Privacy is often necessary when it comes to fine art finance, with ultra-high-net-worth individuals often wanting to keep their art collection confidential. It’s often vital to retain ownership of specific pieces or collections private for security reasons. So in these situations, it’s essential to work with trusted lenders that understand the need for confidentiality and discretion.

Another factor you need to consider is the length of time it takes to secure fine art finance. Lenders require artworks to be appraised, authenticated and valued by experts, which can be a time-consuming process.


Hectocorn’s relationships with specialist lenders in the fine art space will help you gain the best possible art-backed finance deal. Our process begins by contacting lenders with relevant details of the artwork you want to use as collateral for finance. We negotiate with the lender to secure an appealing offer, at which point the lender will want to have the artwork inspected by an expert to ensure it’s authentic and genuine. They’ll also then want additional documents and personal details to secure the deal and, after approval, funds can be released within two to three weeks.

Get in touch now to discuss your fine art finance plans and discover how we can help you structure the best deal for your specific needs and requirements.


Gaining finance using art as collateral can be challenging. Not only is it difficult to find niche brokers and lenders that operate in the space, it’s also a very competitive market. That makes it critical to understand how the market works and specific nuances that will allow you to negotiate the best deal.

So doing this alone is far from straightforward. Finding and approaching lenders to compare their rates will take time, and you may get frustrated by repeatedly having the same conversation and answering the same questions. While the terms lenders offer are often complex, making it difficult to understand what the best deal is.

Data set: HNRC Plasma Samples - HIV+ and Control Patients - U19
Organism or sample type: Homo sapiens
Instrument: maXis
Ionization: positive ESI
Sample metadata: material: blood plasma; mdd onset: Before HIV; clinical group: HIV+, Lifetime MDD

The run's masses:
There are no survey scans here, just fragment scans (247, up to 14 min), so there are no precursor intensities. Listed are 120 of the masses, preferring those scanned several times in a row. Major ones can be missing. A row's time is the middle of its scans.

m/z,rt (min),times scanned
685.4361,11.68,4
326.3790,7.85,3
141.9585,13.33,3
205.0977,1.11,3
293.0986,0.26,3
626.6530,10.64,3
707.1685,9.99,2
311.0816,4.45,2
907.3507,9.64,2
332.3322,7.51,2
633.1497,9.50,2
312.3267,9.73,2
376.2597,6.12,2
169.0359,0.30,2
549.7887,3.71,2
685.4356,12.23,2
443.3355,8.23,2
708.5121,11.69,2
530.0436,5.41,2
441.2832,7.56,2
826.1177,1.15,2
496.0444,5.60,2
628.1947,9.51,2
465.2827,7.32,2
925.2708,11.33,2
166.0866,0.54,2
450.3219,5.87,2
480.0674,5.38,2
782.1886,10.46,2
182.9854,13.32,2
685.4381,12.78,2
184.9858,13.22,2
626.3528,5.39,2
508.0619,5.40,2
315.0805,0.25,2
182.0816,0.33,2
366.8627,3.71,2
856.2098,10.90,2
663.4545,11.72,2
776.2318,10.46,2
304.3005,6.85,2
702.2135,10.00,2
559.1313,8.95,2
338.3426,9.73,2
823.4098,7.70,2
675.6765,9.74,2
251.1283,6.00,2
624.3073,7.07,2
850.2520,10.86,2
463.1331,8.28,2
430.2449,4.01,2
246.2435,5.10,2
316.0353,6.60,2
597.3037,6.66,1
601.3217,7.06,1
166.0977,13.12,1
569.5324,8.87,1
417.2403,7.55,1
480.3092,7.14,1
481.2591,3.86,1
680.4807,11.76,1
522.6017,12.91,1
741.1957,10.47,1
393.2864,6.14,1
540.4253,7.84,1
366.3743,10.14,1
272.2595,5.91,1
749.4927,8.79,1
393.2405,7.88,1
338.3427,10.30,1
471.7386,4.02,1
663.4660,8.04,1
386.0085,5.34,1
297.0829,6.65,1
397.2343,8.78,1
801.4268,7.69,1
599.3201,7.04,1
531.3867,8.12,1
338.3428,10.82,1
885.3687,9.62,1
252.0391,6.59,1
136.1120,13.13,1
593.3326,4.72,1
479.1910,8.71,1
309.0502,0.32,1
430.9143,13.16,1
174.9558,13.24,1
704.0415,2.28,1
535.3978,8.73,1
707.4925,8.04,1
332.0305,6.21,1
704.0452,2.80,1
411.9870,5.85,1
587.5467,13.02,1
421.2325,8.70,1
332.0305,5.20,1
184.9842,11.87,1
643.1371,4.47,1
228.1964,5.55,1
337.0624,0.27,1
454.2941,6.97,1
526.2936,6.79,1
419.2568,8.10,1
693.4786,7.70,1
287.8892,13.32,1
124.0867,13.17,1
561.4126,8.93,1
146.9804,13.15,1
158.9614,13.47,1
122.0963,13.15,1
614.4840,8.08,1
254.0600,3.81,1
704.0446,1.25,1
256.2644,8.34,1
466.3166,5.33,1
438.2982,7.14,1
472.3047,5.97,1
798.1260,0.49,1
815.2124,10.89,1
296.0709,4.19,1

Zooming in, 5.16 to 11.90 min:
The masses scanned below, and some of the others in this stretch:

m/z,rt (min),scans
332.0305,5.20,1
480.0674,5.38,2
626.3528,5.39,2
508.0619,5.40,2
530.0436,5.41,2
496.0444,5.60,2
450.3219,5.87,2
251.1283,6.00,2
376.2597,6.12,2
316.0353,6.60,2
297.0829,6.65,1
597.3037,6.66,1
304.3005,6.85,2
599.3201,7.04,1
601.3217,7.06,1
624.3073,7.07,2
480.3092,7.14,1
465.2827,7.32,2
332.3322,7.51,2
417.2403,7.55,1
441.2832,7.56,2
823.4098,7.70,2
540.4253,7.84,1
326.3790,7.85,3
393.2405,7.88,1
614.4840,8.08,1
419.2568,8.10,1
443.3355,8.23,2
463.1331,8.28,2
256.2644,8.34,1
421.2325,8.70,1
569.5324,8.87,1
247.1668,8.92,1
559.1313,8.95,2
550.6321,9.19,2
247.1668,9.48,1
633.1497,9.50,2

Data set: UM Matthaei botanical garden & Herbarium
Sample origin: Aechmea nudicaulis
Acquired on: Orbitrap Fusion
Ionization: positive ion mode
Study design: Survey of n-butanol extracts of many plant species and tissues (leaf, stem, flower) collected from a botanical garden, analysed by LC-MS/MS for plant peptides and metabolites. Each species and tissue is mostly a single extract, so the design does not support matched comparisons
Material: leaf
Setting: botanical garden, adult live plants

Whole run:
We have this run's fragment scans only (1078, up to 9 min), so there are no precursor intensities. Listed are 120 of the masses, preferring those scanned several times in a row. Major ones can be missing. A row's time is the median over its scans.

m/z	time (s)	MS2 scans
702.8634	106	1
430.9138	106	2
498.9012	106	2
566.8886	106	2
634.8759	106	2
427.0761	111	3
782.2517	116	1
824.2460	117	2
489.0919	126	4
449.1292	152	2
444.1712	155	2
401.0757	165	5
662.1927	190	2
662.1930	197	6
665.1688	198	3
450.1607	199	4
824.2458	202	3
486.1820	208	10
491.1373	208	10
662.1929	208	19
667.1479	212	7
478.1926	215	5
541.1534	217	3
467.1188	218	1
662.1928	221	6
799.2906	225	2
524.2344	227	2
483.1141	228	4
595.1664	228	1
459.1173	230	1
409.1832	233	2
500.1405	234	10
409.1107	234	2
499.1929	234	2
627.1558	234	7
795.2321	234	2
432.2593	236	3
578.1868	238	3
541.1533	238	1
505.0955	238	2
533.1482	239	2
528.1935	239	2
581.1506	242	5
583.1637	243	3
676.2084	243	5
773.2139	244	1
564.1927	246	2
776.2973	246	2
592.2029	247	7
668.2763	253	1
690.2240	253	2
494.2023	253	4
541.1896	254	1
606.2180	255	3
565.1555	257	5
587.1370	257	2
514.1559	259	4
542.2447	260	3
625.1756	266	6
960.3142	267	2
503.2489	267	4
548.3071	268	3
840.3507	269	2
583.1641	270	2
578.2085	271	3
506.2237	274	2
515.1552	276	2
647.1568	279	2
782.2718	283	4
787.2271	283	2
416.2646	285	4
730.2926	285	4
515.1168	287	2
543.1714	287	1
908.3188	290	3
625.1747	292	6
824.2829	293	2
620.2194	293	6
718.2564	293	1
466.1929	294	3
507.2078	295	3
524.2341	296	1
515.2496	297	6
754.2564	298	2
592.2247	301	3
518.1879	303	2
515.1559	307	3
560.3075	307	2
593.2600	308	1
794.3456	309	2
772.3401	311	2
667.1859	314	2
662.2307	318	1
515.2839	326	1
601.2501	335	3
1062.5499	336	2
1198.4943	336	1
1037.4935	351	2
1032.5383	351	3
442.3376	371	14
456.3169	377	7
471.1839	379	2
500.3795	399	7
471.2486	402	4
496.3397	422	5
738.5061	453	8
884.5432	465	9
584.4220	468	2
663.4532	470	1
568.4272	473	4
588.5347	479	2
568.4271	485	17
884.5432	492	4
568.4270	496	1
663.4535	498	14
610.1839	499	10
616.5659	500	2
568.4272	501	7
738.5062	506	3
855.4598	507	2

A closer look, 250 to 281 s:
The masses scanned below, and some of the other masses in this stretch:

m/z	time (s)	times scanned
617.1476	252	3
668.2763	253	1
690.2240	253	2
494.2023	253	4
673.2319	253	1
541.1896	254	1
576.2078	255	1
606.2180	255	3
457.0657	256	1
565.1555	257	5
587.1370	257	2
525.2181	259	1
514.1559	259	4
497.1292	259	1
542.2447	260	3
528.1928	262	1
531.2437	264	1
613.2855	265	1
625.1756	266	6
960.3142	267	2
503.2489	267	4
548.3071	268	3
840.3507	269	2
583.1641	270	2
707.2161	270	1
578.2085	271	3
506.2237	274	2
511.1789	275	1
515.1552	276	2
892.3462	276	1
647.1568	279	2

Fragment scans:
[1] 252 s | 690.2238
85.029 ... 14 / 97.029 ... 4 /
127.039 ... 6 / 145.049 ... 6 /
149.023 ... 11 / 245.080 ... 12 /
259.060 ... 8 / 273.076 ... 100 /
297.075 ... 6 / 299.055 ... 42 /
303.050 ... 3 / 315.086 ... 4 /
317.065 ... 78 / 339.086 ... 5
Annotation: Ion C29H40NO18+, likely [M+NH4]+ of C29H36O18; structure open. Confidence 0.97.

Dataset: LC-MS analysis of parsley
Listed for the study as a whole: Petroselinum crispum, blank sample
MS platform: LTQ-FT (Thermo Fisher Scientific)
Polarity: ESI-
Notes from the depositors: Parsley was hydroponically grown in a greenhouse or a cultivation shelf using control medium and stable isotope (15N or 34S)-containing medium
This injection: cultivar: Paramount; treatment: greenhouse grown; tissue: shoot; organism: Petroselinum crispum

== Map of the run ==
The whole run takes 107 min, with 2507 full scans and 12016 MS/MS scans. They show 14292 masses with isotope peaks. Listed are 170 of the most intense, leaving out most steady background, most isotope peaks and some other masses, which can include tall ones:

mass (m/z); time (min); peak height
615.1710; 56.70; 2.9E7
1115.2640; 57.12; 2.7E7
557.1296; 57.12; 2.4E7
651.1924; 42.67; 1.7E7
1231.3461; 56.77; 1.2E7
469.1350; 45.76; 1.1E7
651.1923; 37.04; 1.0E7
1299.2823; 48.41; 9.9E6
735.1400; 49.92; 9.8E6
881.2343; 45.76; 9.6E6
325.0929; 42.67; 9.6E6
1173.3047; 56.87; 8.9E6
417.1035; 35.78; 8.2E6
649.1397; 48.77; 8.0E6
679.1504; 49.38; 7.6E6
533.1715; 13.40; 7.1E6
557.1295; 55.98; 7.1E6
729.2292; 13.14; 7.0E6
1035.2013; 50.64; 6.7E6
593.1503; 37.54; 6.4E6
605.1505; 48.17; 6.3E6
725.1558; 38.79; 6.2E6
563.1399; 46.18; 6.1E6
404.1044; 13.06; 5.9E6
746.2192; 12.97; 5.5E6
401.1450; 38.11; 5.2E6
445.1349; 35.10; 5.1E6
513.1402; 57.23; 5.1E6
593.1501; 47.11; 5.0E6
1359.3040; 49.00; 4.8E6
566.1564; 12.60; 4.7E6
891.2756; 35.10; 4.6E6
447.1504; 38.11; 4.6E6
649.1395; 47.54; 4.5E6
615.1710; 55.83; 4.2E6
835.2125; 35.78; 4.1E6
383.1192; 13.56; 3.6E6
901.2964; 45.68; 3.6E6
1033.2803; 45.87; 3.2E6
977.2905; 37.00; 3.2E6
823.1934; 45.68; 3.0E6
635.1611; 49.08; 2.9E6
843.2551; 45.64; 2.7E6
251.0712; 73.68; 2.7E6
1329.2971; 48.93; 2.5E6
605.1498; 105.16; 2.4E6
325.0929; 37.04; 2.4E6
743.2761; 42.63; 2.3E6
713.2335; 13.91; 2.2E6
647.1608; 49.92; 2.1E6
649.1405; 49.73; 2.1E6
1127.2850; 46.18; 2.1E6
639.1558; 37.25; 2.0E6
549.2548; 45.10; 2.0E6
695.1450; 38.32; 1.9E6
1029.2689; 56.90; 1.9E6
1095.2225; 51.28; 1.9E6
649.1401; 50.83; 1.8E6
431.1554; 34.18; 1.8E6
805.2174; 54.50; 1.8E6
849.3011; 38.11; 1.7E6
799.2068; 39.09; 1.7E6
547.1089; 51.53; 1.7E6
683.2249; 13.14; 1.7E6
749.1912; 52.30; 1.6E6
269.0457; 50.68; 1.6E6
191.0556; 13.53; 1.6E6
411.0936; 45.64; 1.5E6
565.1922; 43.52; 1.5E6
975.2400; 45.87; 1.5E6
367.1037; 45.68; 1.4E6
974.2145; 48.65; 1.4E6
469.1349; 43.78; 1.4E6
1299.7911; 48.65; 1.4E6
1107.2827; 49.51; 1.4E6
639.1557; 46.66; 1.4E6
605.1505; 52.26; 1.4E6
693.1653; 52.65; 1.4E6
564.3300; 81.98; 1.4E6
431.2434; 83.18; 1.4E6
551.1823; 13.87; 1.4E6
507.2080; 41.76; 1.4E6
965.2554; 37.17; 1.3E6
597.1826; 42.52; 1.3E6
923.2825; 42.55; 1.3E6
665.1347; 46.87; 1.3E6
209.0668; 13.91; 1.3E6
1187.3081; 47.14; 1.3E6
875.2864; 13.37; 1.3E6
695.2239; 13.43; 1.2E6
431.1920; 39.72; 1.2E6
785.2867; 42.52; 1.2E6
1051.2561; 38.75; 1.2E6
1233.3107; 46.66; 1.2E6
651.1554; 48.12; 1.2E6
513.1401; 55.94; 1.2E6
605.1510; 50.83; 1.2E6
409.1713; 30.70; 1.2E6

Furthermore, art finance is very much a lender’s market – meaning they have free reign to decide whatever terms and rates they wish. This can make negotiations even more challenging, so you need inside knowledge, authority and respect from the lender.

Our expert guidance in this niche area is vital to helping our clients get the best financial package and rates and terms you won’t be able to negotiate yourself. Working with Hectocorn will help you save significant time and money and get the most competitive fine art finance deal tailored to your specific requirements.

Some lenders demand high rates on finance agreements, so you need to work with an expert to negotiate these deals. We can help you make significant savings on your repayments by brokering a deal that offers more advantageous rates.

Our trusted relationships with lenders also enable us to keep your personal details confidential in the early stages of negotiations. However, lenders will require documentation and specific personal information about buyers before accepting a fine art finance deal. This includes additional information such as provenance, which involves details of the families that acquired the artwork and where the collection is based, images of the works, full cataloguing of a collection, including title, medium, dimensions, and year of creation, and valuation and who approved it.